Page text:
One thing a blogger enjoys about as much anything is when someone else unwittingly ends up making the point he blogged about. Such is the case with the F-35 cost post I put up this week. And who made the case for me? Bill Sweetman – a blogger for the ARES blog at Aviation Week.
Sweetman is a critic of the F-35 program. And, it is clear who he is writing about when he opens with this, in a post entitled “F-35 cost: A Bit of Reality”, a day after the F-35 post appeared here.
There is an unusual amount of utter bilge being talked about Joint Strike Fighter costs …
Hmmm, wonder who he’s talking about? A couple of paragraphs later, it becomes clear:
(Blogger BlackFive, for some reason, thinks that APUC includes lifetime O&S costs, and goes off to draw some predictably inaccurate conclusions.)
I do? I challenge Mr. Sweetman to back up that claim. Nowhere in the post do I even mention O&S costs. In fact the only place you’ll find O&S is on the chart included in the post to clarify what Mr. Sweetman would seeminly prefer remained murky.
One can only conclude that Mr. Sweetman doesn’t know how to read the chart, but O&S is clearly listed under “Life Cycle Costs” there.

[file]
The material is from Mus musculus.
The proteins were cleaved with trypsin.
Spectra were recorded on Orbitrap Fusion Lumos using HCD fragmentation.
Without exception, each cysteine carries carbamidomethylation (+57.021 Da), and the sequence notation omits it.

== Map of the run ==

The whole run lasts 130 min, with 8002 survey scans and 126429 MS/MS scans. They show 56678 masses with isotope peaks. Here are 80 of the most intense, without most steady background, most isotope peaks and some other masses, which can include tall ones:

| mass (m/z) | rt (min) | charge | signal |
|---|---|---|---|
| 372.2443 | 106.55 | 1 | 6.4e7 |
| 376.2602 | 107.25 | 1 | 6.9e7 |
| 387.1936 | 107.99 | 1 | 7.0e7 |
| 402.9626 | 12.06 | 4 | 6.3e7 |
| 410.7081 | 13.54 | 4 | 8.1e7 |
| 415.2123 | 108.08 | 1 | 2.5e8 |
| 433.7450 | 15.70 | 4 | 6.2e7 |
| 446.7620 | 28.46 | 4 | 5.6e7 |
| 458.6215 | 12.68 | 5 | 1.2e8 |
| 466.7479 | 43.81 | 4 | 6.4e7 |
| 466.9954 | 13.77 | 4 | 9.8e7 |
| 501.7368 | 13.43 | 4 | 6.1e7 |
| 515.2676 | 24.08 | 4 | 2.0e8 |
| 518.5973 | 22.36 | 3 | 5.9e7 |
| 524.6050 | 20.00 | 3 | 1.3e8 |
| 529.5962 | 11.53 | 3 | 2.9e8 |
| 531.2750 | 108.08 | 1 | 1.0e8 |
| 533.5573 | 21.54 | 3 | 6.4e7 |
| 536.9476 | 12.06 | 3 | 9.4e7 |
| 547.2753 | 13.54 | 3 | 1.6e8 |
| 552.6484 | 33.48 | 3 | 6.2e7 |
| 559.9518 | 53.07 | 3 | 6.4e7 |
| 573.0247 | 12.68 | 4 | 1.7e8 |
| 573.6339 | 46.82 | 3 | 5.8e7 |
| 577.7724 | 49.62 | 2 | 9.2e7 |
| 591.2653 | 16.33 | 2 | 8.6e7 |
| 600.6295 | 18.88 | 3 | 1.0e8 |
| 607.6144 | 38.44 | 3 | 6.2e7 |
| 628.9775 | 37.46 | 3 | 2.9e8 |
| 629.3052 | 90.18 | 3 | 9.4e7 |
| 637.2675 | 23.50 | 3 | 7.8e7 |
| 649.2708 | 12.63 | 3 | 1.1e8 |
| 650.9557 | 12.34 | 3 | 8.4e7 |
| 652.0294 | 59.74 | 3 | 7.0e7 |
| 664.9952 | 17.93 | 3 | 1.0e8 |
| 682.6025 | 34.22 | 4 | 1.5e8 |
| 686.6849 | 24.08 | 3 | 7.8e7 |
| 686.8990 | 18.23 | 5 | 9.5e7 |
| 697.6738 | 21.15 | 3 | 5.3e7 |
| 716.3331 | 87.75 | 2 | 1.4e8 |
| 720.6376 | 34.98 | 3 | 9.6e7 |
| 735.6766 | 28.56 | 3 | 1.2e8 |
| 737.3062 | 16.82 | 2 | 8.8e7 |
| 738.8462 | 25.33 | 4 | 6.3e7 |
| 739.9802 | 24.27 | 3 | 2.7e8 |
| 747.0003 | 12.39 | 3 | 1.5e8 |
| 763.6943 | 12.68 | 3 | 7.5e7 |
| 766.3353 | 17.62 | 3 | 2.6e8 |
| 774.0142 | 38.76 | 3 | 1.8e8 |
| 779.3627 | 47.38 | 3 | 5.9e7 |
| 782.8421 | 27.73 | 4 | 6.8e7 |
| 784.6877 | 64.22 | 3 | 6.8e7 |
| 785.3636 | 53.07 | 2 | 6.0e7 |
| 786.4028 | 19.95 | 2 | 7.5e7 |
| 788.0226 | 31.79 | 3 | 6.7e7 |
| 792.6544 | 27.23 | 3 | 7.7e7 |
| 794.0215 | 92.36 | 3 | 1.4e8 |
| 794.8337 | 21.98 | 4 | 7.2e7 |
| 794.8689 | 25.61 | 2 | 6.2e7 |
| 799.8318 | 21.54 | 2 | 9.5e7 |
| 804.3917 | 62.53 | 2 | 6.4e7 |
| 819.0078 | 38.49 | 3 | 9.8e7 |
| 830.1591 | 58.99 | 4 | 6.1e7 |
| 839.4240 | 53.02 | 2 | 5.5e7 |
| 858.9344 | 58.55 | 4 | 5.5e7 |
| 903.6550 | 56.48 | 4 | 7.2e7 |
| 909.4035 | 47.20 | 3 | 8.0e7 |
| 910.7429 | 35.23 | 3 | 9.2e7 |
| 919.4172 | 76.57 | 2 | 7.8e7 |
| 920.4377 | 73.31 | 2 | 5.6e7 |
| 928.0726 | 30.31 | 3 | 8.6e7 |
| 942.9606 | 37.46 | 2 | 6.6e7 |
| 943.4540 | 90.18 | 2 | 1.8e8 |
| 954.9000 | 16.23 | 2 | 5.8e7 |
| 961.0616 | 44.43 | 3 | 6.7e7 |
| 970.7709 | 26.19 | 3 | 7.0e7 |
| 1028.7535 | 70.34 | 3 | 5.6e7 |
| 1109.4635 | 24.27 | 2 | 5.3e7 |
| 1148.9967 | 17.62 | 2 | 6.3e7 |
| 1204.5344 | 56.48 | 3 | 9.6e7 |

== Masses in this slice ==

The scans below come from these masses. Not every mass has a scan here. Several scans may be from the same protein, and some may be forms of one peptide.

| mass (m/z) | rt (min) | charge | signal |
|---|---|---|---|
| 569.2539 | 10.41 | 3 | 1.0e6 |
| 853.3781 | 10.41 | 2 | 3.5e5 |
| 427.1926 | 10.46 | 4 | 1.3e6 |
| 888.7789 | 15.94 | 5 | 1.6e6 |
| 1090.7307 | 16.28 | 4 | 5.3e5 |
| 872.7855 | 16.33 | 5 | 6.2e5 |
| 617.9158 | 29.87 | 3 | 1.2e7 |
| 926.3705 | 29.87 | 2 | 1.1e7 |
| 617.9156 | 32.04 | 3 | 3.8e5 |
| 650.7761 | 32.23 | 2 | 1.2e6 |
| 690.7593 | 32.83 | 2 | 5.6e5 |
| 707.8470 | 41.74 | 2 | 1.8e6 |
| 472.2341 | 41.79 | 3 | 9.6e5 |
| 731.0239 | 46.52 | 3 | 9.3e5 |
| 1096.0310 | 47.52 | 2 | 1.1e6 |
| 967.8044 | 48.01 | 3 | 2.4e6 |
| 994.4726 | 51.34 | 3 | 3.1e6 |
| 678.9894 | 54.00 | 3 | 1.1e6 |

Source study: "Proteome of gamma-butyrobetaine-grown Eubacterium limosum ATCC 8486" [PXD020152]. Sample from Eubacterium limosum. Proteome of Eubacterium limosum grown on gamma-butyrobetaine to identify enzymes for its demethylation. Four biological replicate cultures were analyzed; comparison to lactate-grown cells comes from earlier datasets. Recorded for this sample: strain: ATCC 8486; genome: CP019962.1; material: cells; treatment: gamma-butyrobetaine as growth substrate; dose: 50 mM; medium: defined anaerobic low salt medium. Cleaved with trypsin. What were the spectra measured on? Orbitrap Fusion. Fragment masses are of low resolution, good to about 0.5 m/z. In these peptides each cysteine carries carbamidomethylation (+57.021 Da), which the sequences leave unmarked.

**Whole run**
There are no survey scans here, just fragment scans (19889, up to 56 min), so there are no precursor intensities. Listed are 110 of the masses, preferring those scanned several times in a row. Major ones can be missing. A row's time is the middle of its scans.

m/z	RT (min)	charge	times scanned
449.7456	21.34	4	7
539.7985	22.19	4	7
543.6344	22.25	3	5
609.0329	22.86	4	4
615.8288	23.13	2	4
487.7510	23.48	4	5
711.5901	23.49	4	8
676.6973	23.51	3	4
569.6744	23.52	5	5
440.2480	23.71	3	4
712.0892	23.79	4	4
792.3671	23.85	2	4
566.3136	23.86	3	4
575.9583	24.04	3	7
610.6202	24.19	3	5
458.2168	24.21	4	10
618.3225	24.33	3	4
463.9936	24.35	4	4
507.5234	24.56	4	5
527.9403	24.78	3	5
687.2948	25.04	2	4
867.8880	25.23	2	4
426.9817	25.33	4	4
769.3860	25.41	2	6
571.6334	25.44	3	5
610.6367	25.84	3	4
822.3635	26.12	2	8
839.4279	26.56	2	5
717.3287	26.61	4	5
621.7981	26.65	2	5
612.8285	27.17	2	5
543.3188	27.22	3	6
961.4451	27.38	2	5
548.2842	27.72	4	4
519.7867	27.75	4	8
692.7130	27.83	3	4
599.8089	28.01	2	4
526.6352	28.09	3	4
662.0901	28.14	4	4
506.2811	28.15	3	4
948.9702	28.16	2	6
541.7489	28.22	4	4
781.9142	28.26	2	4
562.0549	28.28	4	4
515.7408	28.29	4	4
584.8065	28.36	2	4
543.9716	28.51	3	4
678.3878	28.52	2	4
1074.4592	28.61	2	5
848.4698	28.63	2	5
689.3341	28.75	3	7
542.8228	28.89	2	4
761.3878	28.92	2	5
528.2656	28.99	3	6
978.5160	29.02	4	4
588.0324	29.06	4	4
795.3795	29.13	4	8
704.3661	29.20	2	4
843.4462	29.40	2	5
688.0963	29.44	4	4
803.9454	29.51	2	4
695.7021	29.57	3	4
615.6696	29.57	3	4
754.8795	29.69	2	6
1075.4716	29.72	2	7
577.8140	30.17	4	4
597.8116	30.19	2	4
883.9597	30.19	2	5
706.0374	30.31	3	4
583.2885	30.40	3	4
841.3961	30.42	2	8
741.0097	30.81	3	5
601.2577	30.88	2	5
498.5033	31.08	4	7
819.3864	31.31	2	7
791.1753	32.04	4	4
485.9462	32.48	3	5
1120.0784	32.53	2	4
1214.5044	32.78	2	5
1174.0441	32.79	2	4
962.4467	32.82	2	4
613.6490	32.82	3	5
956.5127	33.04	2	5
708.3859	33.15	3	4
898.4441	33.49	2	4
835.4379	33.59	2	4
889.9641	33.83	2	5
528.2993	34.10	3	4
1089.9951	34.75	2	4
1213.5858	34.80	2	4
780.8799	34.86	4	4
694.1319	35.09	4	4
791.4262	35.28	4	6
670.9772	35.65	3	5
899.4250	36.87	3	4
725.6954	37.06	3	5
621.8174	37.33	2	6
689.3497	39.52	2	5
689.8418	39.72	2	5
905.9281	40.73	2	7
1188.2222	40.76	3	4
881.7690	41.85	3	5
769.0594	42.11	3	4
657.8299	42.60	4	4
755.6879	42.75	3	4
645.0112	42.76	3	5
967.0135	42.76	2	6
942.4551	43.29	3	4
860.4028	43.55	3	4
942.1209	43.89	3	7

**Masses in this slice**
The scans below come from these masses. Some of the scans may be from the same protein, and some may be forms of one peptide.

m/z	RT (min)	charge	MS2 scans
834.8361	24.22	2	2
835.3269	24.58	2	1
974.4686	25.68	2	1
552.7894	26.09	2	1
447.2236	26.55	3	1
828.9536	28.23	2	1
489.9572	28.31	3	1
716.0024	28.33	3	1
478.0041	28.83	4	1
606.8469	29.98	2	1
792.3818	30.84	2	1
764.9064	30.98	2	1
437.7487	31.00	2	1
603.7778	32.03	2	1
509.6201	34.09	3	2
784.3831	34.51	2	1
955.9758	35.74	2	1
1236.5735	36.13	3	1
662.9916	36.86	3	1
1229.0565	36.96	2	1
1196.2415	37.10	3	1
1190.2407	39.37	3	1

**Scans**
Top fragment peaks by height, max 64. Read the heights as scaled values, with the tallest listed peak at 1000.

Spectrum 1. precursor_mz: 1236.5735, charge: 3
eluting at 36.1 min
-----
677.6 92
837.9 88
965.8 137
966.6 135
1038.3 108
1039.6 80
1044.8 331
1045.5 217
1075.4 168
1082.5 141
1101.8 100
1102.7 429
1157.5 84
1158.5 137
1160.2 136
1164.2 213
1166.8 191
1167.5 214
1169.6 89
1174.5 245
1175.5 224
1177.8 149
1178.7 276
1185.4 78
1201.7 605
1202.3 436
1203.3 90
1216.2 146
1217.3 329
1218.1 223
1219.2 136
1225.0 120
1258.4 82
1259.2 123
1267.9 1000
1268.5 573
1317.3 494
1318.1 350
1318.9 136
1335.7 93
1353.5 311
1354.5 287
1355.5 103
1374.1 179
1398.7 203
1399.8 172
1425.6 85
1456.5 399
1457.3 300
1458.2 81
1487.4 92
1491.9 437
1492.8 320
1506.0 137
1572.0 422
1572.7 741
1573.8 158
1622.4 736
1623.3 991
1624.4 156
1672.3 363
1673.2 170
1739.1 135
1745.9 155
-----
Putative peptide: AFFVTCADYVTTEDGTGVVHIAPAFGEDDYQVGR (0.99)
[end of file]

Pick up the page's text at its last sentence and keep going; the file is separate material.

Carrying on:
Sweetman then proceeds to do exactly what I talked about in the post. He throws all sorts of numbers around with no context. For instance:
The average procurement unit cost for the USAF F-35A, over the planned 1,763-aircraft run, is about $125 million (page 29).
What does the “average procurement unit cost” include? He doesn’t bother to tell you. Without the chart, or unless you’re intimately familiar with the procurement process and what it entails, you won’t the foggiest idea, will you. But he’s now established a cost which has no comparative relevance in the discussion of 4th and 5th generation fighters.
By that I mean the critics will use that cost to trot out the old “we could buy two 4th generation aircraft for that price” argument. Of course they’re using the unit recurring flyaway cost (URC) for the 4th gen fighter (they have no idea what the APUC is for those aircraft and if they do, they don’t use it) and a completely different cost for the F-35 (in this case APUC).
Something like, “Well Bill Sweetman at ARES says the F-35 costs $125 million (APUC) a copy and a F/A 18 only costs $55 million (URF) so we could buy two of them for every one F-35”. Apples and pomegranates.
And of course, that was the entire point of my post.
My thanks to Mr. Sweetman and the ARES blog for helping me make the point about as well as it could be made. I'm no accountant and was just trying to be extremely clear about costs.